Teaching is no longer about delivering facts that are unavailable in any other format.You may need to read that twice. In most classes, students are expected to learn how others have thought about that subject. They need to get their thinking in line with everyone else on that topic. However, what we need is to have students committed to learning what others think and then taking the next step and thinking radically about the topic themselves. They need to question the topic with questions grounded in what is known, with an eye towards what's next. Imagine a student who could ask what would happen if "X" occurred, and did so with the knowledge of A-W.
In the movie, Hidden Figures, one of the characters implores his team to "look beyond." To look beyond, a student needs to be committed to learning, questioning, exploring...and not to obtaining a specific grade. Going for the grade is easy. Looking beyond is where the opportunities are.
If you're heading to school, to a conference, or to a workshop, are you committed? Will you look beyond?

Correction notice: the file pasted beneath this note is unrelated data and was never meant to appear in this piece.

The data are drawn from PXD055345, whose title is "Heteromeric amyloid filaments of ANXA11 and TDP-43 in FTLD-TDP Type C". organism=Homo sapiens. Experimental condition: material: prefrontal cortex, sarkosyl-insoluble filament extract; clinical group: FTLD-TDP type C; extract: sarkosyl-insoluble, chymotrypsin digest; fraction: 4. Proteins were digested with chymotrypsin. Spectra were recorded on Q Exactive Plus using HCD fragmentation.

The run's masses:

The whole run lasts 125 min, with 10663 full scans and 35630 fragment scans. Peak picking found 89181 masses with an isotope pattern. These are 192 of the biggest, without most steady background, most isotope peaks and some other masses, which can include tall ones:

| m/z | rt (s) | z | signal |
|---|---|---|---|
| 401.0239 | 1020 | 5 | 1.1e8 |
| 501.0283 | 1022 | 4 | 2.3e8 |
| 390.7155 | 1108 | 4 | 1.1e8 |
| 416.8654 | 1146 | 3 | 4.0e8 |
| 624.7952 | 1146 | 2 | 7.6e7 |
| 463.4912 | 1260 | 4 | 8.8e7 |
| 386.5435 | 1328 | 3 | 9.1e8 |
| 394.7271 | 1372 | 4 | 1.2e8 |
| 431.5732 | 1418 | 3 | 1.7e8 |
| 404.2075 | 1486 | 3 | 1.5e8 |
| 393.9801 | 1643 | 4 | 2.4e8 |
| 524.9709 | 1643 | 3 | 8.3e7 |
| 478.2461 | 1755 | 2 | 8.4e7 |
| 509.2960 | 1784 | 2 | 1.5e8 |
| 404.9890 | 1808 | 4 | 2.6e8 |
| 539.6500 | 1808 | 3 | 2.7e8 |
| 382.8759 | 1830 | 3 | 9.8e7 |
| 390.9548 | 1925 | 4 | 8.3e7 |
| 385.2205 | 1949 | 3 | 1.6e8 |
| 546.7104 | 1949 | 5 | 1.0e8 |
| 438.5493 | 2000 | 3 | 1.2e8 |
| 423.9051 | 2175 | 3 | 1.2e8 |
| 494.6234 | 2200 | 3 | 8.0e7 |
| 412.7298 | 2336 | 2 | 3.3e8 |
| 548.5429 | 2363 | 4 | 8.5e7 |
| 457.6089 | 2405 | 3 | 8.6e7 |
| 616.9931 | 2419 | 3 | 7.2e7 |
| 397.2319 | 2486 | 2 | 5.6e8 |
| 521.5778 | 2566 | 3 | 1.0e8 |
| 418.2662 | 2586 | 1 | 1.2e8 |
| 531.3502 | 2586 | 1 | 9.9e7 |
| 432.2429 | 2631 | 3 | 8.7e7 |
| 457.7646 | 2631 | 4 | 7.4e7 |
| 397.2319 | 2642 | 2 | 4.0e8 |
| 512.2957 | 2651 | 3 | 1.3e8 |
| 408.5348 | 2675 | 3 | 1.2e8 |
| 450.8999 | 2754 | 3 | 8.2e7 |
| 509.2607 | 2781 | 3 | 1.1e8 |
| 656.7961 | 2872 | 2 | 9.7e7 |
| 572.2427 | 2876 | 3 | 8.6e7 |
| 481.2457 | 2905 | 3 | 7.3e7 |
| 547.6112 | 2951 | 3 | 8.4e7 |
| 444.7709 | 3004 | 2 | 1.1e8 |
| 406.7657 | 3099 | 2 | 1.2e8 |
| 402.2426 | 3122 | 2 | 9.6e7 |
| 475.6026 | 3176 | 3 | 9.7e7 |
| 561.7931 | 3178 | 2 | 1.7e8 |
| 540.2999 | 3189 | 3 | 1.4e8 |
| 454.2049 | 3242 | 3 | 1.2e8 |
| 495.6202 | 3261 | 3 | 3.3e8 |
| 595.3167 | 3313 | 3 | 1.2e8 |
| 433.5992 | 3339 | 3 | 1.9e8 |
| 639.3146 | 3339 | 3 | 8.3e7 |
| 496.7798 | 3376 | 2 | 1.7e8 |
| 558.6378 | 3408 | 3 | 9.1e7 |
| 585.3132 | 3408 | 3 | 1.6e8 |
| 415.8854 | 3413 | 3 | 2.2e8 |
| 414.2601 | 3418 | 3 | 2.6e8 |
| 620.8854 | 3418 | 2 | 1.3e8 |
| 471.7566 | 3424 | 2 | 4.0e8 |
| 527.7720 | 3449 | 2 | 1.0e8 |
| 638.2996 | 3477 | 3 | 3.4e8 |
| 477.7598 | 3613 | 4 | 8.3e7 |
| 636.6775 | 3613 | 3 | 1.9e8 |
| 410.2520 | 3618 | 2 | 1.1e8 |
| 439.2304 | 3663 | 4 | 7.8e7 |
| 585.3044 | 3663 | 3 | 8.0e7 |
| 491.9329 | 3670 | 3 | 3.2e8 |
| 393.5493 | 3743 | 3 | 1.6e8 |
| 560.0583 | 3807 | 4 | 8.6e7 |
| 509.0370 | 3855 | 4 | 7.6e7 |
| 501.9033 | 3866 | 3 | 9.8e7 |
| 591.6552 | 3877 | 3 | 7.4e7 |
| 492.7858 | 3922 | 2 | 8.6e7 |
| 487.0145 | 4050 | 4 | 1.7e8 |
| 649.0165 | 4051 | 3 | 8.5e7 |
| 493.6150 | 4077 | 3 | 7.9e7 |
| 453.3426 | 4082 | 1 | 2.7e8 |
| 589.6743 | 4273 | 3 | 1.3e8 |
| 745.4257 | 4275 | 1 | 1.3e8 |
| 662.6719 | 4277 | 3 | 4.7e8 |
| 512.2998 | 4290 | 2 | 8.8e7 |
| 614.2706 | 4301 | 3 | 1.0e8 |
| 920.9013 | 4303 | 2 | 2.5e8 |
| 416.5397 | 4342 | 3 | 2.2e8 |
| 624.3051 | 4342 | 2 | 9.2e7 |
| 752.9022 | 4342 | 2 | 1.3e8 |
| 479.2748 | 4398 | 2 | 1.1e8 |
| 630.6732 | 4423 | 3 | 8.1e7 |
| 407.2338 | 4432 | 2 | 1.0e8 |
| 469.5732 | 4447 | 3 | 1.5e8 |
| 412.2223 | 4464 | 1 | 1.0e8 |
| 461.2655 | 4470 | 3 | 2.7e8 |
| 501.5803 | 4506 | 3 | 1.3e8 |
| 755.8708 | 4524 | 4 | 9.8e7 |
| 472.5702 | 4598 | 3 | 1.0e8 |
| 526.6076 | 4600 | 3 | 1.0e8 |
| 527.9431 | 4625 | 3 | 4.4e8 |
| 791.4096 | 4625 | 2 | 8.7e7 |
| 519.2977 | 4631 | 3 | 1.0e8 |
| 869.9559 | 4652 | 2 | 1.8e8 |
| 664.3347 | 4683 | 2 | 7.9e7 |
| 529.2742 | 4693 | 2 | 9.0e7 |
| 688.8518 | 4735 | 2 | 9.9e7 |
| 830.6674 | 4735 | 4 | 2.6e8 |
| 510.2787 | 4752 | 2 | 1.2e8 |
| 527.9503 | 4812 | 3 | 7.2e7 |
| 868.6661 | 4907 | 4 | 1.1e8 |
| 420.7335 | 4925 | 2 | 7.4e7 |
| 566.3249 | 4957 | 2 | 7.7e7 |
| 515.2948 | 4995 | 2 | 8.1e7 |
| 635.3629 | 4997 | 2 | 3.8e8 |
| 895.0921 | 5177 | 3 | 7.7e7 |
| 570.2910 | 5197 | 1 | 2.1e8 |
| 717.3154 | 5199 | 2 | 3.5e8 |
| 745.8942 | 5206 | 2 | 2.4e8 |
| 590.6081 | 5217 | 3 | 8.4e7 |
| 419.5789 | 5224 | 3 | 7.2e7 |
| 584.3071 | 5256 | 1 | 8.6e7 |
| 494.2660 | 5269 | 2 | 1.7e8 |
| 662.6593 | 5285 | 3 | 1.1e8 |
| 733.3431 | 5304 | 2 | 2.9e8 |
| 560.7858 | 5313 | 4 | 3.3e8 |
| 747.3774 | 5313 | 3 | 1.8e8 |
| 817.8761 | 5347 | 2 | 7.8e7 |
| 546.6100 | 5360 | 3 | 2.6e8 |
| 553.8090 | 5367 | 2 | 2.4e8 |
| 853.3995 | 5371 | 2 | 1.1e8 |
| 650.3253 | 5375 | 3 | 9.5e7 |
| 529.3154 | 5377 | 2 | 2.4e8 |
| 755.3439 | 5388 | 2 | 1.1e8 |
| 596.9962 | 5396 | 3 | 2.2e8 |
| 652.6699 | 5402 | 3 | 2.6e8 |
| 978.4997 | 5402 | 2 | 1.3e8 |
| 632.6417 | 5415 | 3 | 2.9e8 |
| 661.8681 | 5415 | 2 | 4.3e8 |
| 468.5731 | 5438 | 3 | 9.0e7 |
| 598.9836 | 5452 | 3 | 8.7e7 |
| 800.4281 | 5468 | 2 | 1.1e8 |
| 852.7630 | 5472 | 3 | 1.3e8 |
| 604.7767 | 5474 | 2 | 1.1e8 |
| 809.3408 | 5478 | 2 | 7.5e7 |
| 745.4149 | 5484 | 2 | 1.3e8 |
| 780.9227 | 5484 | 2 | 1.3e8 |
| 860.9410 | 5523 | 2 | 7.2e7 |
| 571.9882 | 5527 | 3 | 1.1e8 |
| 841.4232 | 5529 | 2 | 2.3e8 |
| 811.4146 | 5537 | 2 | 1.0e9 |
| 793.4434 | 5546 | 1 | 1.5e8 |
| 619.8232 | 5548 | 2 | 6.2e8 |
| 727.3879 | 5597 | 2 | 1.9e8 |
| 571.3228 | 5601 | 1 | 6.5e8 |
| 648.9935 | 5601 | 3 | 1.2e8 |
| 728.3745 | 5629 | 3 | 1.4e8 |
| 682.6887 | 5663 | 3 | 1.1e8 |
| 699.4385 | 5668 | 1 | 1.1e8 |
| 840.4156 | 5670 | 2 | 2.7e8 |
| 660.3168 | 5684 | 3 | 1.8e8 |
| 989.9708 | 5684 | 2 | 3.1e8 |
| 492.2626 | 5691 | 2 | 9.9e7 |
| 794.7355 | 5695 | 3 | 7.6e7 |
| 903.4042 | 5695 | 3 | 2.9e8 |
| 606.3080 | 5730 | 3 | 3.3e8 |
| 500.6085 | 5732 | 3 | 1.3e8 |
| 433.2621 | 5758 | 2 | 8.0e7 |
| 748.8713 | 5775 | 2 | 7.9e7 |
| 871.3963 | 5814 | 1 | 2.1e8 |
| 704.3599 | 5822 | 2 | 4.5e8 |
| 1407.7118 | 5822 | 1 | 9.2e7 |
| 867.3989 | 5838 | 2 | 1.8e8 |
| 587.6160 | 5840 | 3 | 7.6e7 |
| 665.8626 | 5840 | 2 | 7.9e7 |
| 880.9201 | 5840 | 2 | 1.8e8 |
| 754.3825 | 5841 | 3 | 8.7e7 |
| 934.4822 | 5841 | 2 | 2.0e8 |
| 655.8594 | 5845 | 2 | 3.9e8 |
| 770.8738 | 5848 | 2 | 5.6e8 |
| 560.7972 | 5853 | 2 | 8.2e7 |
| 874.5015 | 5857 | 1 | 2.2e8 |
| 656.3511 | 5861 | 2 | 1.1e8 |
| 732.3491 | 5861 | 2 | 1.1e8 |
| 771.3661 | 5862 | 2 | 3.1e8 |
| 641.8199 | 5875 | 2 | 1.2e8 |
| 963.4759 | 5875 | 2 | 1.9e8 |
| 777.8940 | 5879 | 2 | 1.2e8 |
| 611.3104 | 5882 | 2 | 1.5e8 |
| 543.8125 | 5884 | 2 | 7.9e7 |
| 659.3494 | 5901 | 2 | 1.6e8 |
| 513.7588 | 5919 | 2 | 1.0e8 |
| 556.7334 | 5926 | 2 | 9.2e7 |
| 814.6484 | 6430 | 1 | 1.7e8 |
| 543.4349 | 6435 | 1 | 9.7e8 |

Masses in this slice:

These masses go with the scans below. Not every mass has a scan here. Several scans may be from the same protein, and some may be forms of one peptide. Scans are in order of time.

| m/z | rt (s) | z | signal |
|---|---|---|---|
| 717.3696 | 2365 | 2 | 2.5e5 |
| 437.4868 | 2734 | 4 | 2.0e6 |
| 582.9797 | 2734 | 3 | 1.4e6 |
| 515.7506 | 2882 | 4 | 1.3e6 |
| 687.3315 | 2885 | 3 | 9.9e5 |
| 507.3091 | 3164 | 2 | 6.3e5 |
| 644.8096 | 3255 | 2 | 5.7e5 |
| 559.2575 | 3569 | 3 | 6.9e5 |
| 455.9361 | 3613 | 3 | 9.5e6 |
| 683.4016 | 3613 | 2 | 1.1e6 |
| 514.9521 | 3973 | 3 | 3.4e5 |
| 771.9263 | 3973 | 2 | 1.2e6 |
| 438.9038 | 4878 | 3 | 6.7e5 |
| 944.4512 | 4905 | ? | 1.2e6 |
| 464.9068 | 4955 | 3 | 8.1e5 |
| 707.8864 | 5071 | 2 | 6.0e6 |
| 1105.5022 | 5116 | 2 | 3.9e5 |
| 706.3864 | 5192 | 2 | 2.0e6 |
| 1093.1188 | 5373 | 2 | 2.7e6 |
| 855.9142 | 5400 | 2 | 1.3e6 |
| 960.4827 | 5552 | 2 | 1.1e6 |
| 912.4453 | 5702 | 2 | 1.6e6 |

Tuesday, August 06, 2019
Last week, Boing Boing published an article entitled, "Data-mining reveals that 80% of books published 1924-63 never had their copyrights renewed and are now in the public domain." What? According to Leonard Richardson:
A recent NYPL project has paid for the already-digitized registration records to be marked up as XML. (I was not involved, BTW, apart from saying "yes, this would work" four years ago.) Now for anything that's unambiguously a "book", we have a parseable record of its pre-1964 interactions with the Copyright Office: the initial registration and any potential renewal.
The two datasets are in different formats, but a little elbow grease will mesh them up. It turns out that eighty percent of 1924-1963 books never had their copyright renewed. More importantly, with a couple caveats about foreign publication and such, we now know which 80%.